Fact Sheet #9
What is the Illinois EPA's decision about the remedy for the South Ditch unnatural sediments?
The Illinois Environmental Protection Agency (Illinois EPA or Agency) has chosen removal of the South Ditch unnatural sediments and on-site storage of the sediment in an interim containment cell. The U. S. Environmental Protection Agency (U.S. EPA) concurs with this decision. The agencies signed a record of decision in September 2003 to document this decision. The Illinois EPA has written a responsiveness summary that summarizes the comments received during the comment period and the Illinois EPA and U.S. EPA's responses to these comments. This summary, as well as the South Ditch Record of Decision, is in the Selby Township Library in DePue for public review.
What were the events leading to this decision?
May 1998. The PRPs submitted a proposal to remedy the South Ditch sediments by leaving them in place and constructing a cap over the sediment.
Illinois EPA rejected this proposal for several reasons including the fact it did not comply with state and federal regulations.
February 2001. At Illinois EPA request, the PRPs submitted a revision of the initial plan as a presumptive remedy. In this revision, the unnatural sediments would be dredged from the South Ditch and placed in an on-site interim containment cell. The PRPs assumed that a waiver of water pollution control laws and regulations would be necessary and the Illinois EPA had the authority and would support that waiver. The Illinois EPA does not have this authority at this time.
September 9, 2002. The Illinois EPA issued a proposed plan to remove the unnatural sediments from the South Ditch and deposit them in an on-site interim containment cell. This proposed plan required compliance with federal and state water pollution control laws and regulations or validation that relief from these laws and regulations is necessary. The Agency opened a public comment period on the proposal and other studied alternatives. At the PRPs' request, the Illinois EPA extended the closing date of the comment period from November 12 to December 20, 2002.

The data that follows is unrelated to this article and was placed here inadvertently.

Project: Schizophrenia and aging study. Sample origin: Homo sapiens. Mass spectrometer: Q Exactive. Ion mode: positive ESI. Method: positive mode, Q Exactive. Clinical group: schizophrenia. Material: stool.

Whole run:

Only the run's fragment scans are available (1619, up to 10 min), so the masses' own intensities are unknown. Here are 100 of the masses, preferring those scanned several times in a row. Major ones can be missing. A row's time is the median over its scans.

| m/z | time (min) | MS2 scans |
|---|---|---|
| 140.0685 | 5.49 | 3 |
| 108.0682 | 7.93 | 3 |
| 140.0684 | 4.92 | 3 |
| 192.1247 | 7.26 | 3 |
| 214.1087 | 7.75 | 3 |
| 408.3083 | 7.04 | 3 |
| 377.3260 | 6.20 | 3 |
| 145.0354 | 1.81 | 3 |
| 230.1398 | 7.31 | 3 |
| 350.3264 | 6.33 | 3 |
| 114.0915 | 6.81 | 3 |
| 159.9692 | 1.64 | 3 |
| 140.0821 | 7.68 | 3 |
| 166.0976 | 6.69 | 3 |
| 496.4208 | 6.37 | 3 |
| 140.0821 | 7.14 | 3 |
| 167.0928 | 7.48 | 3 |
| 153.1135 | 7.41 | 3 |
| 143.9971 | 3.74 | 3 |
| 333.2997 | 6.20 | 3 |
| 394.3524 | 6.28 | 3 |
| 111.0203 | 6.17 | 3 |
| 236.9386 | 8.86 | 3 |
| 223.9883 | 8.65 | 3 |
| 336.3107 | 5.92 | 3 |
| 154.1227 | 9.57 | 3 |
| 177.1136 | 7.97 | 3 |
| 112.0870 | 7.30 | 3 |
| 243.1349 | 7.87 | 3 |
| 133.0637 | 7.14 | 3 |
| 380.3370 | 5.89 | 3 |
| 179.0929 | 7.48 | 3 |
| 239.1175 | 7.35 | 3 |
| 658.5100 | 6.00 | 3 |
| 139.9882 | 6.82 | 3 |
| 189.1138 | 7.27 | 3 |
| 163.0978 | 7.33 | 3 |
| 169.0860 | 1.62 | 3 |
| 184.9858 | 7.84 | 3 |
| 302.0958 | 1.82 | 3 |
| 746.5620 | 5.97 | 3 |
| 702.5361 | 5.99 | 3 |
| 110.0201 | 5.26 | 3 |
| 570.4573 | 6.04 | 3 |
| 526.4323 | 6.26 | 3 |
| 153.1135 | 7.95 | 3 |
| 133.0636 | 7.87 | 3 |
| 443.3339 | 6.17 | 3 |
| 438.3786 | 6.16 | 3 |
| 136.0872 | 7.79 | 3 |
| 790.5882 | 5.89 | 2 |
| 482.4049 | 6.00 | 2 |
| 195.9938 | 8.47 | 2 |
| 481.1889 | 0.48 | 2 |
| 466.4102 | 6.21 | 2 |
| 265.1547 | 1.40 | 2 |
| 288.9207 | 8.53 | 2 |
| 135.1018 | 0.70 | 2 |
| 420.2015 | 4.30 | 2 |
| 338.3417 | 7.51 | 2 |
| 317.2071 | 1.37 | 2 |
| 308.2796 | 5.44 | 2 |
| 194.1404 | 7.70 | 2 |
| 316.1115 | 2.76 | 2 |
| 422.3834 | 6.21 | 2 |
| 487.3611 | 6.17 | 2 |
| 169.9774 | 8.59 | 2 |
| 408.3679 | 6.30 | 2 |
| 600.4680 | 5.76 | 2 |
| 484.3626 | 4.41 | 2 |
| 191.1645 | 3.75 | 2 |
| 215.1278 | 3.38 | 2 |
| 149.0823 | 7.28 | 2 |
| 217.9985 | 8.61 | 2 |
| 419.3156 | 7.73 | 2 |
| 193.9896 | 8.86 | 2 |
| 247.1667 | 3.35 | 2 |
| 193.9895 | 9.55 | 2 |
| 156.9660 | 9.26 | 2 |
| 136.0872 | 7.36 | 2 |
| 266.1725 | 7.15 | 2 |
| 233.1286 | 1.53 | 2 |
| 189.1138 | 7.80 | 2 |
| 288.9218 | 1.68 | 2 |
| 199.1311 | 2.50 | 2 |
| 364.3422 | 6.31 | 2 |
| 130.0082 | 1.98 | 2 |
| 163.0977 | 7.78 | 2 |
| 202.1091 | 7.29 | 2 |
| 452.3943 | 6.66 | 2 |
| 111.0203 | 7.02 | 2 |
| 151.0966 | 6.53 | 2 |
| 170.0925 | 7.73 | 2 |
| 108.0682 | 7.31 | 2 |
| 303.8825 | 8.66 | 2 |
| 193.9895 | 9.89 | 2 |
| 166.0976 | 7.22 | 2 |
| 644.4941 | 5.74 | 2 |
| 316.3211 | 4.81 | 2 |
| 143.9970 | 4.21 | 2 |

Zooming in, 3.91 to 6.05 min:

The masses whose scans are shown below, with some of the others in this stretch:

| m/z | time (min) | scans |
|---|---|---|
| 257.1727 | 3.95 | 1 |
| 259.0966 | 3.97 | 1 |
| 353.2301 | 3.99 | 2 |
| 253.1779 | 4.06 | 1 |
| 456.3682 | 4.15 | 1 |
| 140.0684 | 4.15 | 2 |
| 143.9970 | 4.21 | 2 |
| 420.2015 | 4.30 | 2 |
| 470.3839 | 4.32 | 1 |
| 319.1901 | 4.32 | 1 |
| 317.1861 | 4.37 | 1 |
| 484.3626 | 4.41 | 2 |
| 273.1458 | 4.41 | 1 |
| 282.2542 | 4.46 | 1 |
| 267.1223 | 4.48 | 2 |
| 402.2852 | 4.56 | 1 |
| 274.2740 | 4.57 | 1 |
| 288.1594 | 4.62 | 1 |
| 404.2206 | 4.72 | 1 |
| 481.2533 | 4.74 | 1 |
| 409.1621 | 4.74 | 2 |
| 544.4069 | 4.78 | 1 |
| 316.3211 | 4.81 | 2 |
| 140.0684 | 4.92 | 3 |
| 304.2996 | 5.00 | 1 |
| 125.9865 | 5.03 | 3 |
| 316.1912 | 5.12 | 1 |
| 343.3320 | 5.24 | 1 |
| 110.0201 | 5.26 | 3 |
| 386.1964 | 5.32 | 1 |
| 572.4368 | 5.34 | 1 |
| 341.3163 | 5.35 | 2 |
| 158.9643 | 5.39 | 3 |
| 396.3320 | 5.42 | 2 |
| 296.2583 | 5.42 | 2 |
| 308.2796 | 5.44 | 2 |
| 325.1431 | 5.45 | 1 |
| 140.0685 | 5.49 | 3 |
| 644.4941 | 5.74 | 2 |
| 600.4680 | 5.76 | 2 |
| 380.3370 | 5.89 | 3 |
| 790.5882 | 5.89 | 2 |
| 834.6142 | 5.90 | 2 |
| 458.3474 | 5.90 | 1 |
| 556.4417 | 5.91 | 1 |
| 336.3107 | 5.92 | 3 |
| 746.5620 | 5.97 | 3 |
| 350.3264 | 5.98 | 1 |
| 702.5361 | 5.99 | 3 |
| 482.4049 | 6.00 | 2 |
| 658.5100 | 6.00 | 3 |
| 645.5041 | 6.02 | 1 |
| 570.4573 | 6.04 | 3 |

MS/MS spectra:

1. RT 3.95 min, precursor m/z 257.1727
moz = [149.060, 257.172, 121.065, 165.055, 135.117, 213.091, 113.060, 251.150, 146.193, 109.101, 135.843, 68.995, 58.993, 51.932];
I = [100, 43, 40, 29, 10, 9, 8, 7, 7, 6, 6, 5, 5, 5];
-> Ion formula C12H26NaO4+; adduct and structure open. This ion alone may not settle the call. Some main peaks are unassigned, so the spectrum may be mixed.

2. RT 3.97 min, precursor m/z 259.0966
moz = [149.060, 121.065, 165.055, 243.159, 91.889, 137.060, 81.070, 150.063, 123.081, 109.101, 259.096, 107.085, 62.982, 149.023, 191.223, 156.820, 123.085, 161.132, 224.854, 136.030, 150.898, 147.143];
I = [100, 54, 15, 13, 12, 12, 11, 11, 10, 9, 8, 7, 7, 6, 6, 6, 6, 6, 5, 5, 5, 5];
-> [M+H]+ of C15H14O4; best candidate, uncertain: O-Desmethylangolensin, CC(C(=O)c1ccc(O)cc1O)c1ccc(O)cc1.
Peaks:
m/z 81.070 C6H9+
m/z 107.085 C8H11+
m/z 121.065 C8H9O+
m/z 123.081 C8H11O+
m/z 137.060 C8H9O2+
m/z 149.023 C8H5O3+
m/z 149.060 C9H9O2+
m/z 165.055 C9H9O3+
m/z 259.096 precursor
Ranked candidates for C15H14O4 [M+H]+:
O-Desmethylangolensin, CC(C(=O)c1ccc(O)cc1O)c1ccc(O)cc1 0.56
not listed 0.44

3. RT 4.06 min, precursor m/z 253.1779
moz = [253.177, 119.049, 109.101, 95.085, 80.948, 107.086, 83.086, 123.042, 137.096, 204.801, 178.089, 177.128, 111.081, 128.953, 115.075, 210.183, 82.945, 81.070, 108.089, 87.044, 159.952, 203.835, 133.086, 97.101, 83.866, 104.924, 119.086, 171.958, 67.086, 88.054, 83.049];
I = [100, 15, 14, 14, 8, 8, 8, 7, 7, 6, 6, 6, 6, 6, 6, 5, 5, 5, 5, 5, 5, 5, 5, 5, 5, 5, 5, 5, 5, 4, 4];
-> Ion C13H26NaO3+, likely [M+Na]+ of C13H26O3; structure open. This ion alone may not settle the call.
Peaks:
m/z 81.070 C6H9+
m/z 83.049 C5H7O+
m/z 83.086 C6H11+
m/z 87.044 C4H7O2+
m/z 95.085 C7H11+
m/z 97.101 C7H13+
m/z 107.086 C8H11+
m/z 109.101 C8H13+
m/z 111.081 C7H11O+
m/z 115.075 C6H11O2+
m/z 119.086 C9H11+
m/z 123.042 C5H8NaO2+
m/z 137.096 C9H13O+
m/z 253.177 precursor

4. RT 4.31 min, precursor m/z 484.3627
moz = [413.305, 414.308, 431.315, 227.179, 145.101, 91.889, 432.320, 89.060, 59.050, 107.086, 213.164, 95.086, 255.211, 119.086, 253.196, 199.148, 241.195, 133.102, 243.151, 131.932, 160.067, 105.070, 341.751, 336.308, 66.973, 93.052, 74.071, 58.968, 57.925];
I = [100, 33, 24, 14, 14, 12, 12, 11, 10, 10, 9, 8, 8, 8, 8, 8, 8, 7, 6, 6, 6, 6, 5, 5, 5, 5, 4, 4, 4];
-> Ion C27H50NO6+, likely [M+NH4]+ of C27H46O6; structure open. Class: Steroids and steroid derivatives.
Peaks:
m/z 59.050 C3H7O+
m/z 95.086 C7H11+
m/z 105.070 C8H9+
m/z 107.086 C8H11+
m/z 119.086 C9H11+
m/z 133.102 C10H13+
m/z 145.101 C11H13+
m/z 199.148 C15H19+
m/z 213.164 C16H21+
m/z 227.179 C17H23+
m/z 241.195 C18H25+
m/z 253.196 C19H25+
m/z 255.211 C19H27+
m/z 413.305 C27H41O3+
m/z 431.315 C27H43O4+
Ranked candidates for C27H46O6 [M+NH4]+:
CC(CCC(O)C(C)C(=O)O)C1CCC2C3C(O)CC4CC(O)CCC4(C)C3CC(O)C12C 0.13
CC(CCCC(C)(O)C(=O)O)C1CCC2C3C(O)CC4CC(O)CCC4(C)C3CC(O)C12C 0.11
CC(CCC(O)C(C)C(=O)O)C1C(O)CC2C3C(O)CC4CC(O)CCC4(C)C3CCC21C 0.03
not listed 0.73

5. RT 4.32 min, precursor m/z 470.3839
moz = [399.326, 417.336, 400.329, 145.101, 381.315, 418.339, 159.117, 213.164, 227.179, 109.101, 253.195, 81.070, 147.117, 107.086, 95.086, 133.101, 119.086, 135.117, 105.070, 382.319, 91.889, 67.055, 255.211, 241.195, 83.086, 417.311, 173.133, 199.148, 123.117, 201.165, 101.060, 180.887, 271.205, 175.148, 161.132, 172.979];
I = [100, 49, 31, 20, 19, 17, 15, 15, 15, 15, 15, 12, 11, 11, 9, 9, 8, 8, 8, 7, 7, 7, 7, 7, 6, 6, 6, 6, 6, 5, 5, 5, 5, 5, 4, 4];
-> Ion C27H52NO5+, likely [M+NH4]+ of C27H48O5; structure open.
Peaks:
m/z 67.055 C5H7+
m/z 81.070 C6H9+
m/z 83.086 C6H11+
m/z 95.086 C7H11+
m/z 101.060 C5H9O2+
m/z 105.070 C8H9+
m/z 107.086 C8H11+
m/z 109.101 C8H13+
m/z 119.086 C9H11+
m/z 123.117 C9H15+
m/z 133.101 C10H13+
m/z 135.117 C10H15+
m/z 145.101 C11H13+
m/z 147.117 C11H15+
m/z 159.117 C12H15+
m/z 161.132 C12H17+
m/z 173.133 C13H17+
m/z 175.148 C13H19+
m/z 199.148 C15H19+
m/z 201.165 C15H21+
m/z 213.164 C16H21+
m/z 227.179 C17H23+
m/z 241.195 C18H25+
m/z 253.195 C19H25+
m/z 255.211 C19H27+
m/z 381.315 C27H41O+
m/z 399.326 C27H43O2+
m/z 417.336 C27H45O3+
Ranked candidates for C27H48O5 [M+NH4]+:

October 9, 2002. The Illinois EPA held a public hearing to receive oral comments on the proposed plan and other studied alternatives.
Who submitted comments to the Illinois EPA during the public comment period?
The Illinois EPA received oral comments from citizens and Viacom International Inc. at the public hearing. The DePue Village Board of Trustees and the Bureau County Board submitted written resolutions supporting removal of the South Ditch sediments and hauling the sediments to a permitted off-site landfill. Two citizens supported this same position with written comments. One citizen submitted written comments on different issues, and the potentially responsible parties